Buy any Kline painting and live with it for a couple of weeks...if it's not what you envisioned return it for a full refund.
Just pay the shipping.
Using words, Kline's new work may push the established boundaries that most artists work within.
These works reflect the universe as I see it: a kaleidoscope of wonder and possibility, yet filled with complex challenges, just as the human psyche. There are points in our lives when we just don't feel connected, as in "Unplugged ", or we feel the need to hide or disguise our feelings as in "Concealed ". We all have "Rainy Days and Mondays " or feel fragile and breakable as reflected in "Cracked ". Other times our "Left Brain/Right Brain is working brilliantly and we feel like getting dressed to "The Nines ". Daily life can have it's ups and downs, as observed in "Human Nature " and "Looking Up ".
"In all my work, I strive to let my true feelings expose themselves through color, form, and substance. Sometimes frail hues collide with immovable shapes; in others, crisp bold colors collaborate with intangible, weightless images. Color can have a profound effect on how we feel both mentally and physically, and in these pieces my palette reflects light and warmth, creating a health-promoting environment in which a young Monet would have been comfortable."Unlike presidential portraits familiar to museum goers, schoolchildren, and employees in the halls of government, Kline's paintings reflect his idiosyncratic impression of a particular characteristic of our former leaders. For example, Mr. Kline's portrait of Richard Nixon is a rare, somewhat sympathetic portrait as it captures Nixon as a young boy with his treasured violin. Kline's rendering of Millard Fillmore is inspired by the 13th President's first and beloved wife, Abigail, who started the first White House Library. By painting Abigail holding the President's portrait, the Fillmore painting is, in fact, a portrait of a portrait. President Ulysses S. Grant's sorrow and weight of circumstance is visible in his demeanor and expression. The rain falls as Grant overlooks his army's tents and mourns the losses all have suffered. Also setting Kline's portraits apart are the subtly written facets of the Presidents' lives in several of his paintings - as the pattern of a lapel, the side of a tent, or the lace on a dress.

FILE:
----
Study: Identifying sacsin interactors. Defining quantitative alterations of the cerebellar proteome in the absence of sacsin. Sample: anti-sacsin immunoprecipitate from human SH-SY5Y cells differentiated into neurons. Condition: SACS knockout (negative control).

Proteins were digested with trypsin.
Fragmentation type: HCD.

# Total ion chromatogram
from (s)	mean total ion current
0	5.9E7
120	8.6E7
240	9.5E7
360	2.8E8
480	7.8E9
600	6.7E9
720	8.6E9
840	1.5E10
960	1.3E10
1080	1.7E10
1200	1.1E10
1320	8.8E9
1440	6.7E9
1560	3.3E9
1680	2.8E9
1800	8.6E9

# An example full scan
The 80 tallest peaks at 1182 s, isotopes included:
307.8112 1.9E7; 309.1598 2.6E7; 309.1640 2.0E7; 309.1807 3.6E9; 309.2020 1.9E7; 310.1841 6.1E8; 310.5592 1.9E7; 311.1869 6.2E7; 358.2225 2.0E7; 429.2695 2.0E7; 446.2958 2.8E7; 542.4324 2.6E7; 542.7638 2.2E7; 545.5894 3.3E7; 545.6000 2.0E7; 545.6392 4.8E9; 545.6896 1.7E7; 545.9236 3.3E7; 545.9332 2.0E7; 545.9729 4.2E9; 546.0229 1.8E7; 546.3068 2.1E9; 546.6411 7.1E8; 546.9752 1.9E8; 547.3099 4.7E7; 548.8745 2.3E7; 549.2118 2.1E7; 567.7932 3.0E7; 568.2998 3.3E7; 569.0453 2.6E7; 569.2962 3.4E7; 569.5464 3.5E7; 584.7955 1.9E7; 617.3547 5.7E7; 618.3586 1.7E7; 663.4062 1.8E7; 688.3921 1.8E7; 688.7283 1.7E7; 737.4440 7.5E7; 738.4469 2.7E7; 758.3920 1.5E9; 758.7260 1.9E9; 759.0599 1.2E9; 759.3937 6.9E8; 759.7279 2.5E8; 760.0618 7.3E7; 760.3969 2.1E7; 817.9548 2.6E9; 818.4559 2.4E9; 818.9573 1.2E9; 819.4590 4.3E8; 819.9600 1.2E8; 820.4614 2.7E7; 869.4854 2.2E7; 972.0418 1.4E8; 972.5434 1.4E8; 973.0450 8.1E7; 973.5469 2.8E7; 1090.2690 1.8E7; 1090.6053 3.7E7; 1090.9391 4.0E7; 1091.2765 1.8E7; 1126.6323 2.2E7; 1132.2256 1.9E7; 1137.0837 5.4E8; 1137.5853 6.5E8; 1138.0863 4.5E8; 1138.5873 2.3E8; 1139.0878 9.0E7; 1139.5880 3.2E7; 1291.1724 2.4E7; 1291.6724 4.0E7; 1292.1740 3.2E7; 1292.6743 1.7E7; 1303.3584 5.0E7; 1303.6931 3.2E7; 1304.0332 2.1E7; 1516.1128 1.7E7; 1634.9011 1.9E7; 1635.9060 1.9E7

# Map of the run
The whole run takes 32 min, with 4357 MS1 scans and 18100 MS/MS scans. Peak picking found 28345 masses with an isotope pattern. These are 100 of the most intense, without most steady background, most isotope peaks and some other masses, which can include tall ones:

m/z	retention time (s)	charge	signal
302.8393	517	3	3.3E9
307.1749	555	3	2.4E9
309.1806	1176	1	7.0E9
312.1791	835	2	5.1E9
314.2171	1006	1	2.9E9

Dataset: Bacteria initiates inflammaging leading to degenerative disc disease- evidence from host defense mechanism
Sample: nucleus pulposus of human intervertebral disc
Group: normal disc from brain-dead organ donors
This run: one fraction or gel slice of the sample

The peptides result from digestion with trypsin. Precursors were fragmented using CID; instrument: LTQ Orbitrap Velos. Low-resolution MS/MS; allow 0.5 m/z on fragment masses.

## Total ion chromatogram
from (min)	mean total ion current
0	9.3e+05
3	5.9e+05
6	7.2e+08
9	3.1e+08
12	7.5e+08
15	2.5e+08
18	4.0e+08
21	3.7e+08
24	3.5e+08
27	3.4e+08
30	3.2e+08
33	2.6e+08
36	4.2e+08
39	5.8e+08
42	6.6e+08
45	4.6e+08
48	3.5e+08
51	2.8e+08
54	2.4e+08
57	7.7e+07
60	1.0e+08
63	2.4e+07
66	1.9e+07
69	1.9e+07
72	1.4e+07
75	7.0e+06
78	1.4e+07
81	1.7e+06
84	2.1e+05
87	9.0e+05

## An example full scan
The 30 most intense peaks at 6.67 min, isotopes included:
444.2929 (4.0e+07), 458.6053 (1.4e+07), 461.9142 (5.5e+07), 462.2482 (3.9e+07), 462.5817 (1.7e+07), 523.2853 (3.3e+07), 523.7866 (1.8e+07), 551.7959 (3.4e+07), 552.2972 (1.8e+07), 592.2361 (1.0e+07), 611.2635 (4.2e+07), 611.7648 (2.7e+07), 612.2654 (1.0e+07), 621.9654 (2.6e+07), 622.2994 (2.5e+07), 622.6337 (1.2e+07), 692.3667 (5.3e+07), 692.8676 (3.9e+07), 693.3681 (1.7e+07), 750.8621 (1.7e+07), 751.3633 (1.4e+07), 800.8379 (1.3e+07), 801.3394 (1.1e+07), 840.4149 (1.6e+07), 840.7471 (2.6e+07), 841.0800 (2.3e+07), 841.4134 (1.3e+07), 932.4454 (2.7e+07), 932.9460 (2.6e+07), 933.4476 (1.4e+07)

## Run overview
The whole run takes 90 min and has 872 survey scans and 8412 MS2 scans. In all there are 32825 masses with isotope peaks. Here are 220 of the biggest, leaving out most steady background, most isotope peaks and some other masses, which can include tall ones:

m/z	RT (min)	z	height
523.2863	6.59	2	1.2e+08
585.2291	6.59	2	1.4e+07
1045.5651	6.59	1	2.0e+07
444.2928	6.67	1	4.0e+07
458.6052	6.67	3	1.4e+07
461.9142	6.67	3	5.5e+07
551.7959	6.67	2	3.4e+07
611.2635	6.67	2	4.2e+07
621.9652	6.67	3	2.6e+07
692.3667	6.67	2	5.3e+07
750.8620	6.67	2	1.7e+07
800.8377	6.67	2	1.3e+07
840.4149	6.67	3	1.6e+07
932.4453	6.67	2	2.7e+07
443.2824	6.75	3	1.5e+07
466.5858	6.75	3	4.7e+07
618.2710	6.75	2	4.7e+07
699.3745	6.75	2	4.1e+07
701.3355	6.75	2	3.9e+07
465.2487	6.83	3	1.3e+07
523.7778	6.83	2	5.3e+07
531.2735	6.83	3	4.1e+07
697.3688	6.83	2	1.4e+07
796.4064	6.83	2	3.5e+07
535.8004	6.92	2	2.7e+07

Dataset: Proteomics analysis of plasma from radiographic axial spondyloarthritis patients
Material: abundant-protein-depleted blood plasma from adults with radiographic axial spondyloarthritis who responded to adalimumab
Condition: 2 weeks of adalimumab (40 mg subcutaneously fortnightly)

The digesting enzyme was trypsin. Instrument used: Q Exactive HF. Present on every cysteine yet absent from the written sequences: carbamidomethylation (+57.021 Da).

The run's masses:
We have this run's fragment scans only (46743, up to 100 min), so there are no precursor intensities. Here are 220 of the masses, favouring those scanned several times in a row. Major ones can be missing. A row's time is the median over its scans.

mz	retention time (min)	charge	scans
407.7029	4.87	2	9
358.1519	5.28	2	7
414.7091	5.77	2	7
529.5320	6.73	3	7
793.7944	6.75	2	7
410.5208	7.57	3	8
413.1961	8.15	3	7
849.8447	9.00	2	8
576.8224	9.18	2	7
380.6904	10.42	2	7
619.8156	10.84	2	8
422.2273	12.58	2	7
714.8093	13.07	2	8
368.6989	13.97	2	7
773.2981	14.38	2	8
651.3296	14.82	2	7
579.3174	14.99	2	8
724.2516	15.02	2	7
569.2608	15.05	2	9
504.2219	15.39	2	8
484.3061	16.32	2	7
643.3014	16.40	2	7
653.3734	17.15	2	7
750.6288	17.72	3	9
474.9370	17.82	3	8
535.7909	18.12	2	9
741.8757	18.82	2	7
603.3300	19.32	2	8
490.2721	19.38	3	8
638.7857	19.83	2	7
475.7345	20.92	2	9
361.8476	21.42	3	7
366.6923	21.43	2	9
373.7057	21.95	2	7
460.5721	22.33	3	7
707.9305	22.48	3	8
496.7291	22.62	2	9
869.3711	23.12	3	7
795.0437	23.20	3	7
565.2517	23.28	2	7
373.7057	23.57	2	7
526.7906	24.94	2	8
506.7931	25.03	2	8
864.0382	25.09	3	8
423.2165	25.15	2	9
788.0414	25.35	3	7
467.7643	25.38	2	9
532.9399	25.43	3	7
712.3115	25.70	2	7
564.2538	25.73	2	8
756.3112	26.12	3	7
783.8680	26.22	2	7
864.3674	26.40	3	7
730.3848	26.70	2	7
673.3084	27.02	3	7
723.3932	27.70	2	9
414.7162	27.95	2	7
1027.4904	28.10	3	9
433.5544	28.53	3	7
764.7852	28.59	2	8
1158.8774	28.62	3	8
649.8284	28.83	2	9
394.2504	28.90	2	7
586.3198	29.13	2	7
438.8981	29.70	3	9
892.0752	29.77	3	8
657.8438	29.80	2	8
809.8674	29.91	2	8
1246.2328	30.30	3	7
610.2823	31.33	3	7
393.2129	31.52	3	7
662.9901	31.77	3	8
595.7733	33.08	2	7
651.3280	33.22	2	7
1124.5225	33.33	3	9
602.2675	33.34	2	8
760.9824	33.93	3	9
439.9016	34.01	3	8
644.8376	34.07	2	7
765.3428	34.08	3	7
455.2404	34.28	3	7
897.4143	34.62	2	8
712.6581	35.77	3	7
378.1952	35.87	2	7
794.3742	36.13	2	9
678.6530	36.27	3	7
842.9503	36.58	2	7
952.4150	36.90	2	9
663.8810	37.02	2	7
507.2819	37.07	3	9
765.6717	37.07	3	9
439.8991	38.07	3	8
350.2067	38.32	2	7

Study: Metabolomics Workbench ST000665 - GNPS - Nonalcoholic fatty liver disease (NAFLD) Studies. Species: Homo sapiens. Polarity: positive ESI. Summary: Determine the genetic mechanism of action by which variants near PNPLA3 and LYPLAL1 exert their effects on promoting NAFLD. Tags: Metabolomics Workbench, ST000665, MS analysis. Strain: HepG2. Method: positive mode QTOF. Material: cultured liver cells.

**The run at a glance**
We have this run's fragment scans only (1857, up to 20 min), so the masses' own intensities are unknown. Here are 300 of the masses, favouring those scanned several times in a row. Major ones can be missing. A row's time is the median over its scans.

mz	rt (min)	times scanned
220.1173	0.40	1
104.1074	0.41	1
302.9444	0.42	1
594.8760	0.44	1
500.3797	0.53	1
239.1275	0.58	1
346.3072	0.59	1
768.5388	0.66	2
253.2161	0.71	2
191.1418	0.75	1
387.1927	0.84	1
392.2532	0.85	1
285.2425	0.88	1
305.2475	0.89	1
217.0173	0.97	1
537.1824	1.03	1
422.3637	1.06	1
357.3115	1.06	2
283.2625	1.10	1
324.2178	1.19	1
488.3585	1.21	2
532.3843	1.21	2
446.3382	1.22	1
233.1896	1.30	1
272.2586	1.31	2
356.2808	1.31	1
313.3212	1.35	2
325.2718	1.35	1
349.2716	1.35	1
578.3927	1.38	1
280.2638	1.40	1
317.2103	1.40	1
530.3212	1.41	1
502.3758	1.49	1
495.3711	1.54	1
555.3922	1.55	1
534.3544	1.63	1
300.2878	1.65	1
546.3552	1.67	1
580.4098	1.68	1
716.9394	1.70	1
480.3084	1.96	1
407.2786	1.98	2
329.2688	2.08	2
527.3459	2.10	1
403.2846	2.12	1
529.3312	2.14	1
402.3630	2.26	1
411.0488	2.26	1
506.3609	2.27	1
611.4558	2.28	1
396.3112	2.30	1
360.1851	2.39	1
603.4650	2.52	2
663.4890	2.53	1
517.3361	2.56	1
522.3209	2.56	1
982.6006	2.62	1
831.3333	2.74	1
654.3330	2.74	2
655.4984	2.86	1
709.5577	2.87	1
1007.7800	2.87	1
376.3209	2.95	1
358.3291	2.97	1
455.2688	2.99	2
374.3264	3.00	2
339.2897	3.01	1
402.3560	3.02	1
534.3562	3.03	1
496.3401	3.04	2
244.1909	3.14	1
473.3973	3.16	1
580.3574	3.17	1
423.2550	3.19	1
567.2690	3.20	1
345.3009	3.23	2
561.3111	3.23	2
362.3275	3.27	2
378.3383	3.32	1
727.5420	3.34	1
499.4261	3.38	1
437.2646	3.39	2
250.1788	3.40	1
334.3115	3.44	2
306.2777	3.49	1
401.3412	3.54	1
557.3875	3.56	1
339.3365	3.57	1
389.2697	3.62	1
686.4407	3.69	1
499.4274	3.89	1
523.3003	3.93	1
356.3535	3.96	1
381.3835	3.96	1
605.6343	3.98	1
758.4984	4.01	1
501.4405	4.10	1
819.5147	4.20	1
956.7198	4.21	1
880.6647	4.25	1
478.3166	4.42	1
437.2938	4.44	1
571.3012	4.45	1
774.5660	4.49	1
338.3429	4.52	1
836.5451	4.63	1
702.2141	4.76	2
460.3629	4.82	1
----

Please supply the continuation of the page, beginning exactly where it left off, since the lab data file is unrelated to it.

Along with multiple exhibits in New York City and throughout Florida and New Jersey, Kline has been featured in places as diverse as the Joslyn Art Museum in the Heartlands and Moscow, Russia, where his paintings were selected for an international art exchange program.
The artistry of Stephen Kline's intensely colorful and esthetically alluring paintings has been featured in places as diverse as the Joslyn Art Museum in the Heartlands and in Moscow, Russia. His paintings have been purchased through many Public Art Programs. Private collectors reside in Mexico, Japan, Australia, Canada, Great Britain, Scotland, Ireland, Greece, Austria, Germany, France, the Netherlands, Sweden, New Zealand, and in every state in the U.S.
VOGUE Magazine quotes Kris Kline:
So many people lack the courage to buy art for the love of it. They'll spend tens of thousands of dollars on other passions - cars and clothes and furniture - without regard to their (negative) investment potential, and pass up a piece of art because there's no guarantee that its market value will escalate.
Look at the worst-case scenario: You buy a piece of art that gives you a lifetime of pleasure. You pass it on to your children as a memento of you. It becomes a little piece of immortality. There are worse investments.
Q. What is the most important question to ask yourself about a piece of art before buying it?
A. The most important question to ask yourself is: "Do I really love it?" If the answer is no, then I recommend you keep looking, regardless of what other advice you might get. Art is extremely subjective. You will relate to it differently than anyone else on earth does because no one else shares your unique intellect, emotions and personal interests. That's part of the beauty and mystery of art.
Click here to read Kline's Fine Arts Resume